Figure 6: This picture represents a heavy spearman. He has a fairly large bronze shield with a central boss. The helmet and scabbard are also bronze. Bronze swords were common in the early part of Urartian history. but by Sargon's time the great majority were iron. This fighter wears a leather jerkin with iron plates sewn on to it.
The infantry would have consisted of units of spearmen, archers, slingers and swordsmen. The spearmen would have made up the mainstay of the army, perhaps as much as two-thirds of the infantry. However, as mentioned before, the Urartians were keen archers. Indeed even the Assyrians commented that they were the finest archers that they had ever come across. It might be the case, therefore, that Urartian armies contained a large proportion of archers. In any case, it would not be unrealistic to give Urartian archers an advantage in accuracy and range over their foes. Slingers and swordsmen would have made up only a small proportion of the army. Large quantities of scale armour have been found and it would be reasonable to assume that one in four or five of Urartian infantry would be organised in units of medium-heavy infantry to defend against chariotry and cavalry charges.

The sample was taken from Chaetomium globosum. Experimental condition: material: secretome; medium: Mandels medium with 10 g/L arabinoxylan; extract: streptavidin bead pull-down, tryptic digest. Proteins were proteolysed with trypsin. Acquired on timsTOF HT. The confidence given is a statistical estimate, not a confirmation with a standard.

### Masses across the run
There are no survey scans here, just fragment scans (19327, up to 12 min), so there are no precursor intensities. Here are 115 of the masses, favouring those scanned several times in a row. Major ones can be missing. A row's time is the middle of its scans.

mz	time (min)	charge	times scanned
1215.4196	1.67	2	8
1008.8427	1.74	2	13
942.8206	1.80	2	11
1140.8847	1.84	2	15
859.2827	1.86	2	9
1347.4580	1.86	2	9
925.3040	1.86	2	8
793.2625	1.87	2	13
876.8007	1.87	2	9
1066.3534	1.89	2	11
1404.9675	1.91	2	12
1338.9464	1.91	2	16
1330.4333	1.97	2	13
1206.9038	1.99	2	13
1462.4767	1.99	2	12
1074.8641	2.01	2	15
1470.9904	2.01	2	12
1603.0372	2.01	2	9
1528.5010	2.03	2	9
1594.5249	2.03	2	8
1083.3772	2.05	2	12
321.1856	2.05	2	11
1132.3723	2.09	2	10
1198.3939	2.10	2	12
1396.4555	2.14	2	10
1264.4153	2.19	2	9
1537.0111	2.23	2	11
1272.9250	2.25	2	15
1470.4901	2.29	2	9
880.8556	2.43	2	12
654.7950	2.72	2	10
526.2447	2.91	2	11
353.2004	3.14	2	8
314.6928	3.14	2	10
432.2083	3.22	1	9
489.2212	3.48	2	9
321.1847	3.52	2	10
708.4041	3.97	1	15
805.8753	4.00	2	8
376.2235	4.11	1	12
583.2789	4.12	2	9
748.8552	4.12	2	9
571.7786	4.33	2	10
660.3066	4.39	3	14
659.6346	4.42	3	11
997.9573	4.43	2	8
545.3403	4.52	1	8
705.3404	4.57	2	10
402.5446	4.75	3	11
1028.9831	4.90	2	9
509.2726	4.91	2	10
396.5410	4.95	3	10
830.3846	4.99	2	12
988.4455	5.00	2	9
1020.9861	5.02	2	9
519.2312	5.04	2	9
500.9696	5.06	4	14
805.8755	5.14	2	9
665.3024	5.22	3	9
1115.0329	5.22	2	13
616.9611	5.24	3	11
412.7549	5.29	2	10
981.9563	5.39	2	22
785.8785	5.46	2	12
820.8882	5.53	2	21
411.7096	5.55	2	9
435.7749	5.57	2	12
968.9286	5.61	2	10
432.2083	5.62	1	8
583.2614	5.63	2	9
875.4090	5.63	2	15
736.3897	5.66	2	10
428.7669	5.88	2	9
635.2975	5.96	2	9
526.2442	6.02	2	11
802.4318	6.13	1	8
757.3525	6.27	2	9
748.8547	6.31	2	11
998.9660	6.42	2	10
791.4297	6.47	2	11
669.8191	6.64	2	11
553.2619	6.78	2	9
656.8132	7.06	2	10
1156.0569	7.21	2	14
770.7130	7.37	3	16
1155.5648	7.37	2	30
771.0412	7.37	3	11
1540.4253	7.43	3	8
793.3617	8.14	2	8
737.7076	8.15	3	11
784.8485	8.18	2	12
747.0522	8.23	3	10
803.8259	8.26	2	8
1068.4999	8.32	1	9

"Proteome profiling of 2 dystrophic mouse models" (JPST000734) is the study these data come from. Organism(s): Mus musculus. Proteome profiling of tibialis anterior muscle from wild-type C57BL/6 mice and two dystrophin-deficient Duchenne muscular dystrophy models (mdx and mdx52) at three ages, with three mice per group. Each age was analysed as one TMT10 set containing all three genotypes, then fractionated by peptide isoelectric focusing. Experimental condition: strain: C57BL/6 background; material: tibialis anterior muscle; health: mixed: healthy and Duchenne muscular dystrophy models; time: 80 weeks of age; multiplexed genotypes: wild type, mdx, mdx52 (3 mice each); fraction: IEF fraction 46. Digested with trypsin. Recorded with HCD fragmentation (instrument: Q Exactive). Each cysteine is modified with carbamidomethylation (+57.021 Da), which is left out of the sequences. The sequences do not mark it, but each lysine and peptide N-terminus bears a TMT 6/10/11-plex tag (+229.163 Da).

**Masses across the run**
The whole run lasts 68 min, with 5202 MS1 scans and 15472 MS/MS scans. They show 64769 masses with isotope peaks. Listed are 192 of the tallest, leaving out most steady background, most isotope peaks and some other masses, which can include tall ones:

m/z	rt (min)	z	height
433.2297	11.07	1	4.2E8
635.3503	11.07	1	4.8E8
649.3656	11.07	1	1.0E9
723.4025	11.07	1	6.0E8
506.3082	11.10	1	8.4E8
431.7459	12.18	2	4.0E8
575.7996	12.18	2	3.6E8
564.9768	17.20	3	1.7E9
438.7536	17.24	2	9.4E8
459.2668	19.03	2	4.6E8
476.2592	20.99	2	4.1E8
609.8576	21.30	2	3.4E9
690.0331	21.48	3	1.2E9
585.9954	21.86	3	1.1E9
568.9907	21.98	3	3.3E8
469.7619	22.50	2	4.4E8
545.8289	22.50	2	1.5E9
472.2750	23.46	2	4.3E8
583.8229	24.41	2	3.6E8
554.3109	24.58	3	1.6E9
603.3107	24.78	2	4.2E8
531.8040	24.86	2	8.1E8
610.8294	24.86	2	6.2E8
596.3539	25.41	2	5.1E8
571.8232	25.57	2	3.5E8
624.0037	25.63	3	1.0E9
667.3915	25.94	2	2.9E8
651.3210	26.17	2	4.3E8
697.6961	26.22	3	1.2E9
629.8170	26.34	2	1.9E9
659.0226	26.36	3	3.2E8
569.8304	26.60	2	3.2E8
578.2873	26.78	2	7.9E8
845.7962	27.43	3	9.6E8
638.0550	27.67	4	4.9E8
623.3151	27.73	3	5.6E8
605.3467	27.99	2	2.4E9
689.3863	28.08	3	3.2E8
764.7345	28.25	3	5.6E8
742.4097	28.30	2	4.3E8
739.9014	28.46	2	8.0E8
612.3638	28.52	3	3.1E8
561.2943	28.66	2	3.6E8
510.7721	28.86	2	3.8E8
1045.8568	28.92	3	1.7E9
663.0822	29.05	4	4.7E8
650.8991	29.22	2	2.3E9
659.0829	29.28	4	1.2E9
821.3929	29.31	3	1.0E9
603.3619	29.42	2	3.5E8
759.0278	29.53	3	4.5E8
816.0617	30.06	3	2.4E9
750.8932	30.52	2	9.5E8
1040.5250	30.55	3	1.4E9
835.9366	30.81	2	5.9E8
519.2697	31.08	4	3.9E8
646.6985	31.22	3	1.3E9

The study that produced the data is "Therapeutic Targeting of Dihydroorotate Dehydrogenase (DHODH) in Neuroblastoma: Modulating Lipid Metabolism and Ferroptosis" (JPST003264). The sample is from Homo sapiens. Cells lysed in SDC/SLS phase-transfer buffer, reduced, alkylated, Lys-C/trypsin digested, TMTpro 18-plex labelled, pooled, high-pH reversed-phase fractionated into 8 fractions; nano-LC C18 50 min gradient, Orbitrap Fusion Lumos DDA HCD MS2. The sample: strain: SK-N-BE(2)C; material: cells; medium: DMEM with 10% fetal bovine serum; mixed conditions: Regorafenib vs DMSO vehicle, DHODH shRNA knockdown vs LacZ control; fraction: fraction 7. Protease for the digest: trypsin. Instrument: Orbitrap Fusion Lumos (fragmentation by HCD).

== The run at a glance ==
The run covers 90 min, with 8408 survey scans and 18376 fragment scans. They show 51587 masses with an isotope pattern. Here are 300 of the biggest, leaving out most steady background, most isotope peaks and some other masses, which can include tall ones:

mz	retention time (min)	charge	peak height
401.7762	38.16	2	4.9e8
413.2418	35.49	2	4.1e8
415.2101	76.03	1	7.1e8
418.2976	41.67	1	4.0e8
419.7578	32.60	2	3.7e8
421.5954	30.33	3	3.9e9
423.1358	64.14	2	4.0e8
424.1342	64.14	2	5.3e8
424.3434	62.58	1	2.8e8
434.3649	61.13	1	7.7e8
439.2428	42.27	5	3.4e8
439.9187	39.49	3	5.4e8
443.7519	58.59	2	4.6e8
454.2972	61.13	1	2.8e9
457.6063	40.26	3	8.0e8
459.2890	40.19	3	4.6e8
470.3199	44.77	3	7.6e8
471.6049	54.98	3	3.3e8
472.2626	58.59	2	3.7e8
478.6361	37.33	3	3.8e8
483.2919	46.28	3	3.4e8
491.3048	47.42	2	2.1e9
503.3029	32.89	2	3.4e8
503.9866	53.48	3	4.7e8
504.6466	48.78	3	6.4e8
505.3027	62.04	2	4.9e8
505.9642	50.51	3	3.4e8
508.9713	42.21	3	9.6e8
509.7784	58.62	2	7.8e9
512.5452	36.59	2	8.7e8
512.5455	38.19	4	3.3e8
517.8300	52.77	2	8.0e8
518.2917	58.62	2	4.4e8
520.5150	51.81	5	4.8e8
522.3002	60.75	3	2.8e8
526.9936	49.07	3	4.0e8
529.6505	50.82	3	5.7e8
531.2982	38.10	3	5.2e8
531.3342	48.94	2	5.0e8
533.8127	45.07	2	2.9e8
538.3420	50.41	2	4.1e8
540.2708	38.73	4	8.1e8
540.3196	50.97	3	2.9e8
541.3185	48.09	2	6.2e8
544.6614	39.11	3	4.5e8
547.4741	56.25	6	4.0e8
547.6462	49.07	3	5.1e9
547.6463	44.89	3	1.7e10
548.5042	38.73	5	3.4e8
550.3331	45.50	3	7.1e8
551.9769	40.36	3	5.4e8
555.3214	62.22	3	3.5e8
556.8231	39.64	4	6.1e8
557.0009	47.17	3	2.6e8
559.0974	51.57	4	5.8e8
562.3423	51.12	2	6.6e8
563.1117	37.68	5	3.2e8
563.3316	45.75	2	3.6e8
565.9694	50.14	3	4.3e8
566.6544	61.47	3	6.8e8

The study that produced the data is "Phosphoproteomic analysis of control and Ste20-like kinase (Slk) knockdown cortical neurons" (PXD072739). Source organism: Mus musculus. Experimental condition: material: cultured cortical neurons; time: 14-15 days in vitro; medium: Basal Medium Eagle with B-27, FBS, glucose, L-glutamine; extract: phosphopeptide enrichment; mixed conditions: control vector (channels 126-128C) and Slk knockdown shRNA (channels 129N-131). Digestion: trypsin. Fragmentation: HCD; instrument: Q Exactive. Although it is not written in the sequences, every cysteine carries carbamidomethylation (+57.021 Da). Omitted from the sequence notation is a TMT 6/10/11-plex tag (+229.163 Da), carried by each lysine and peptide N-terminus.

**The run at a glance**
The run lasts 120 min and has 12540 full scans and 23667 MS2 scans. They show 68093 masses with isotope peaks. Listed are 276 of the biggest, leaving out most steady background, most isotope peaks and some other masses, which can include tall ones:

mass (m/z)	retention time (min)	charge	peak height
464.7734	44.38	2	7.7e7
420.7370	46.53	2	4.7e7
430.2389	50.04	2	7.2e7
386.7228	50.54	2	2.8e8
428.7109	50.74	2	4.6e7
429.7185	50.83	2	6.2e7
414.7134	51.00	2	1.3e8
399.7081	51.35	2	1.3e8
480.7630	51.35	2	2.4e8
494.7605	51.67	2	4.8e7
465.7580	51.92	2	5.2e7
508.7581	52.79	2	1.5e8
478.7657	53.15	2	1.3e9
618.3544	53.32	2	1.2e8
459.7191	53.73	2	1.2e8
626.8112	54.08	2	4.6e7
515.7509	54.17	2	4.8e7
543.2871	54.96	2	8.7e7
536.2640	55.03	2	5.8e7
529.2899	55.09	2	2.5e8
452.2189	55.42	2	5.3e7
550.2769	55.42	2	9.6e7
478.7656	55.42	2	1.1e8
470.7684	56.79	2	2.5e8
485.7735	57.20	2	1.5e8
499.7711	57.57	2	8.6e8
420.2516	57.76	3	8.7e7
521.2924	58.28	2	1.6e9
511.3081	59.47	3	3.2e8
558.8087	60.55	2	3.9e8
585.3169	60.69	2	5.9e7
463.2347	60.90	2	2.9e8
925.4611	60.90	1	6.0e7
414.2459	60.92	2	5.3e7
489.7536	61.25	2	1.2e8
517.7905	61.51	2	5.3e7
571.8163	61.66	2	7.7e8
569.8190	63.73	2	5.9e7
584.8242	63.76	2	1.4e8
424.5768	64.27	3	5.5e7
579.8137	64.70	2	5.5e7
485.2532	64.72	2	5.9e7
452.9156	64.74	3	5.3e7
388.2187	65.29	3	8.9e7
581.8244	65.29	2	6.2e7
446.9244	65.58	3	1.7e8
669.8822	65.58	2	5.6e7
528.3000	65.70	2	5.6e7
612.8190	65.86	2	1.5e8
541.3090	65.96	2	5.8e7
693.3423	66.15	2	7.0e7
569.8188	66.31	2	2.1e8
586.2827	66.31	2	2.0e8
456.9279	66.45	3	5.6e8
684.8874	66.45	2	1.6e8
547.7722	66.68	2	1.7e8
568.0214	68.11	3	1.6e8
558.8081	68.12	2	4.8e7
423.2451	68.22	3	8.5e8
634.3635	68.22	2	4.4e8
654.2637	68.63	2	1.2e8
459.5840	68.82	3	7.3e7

Urartian armies included fairly large numbers of troops from allied states. Such troops were not reknowned for their skill or their desire to stay on the field of battle to the bitter end. For the last hundred and fifty years or so of the Urartian kingdom, units of Scythian horse archers fought in their armies. Such units also fought alongside the Assyrians, suggesting that they could change sides if they found themselves on what they thought was the losing side.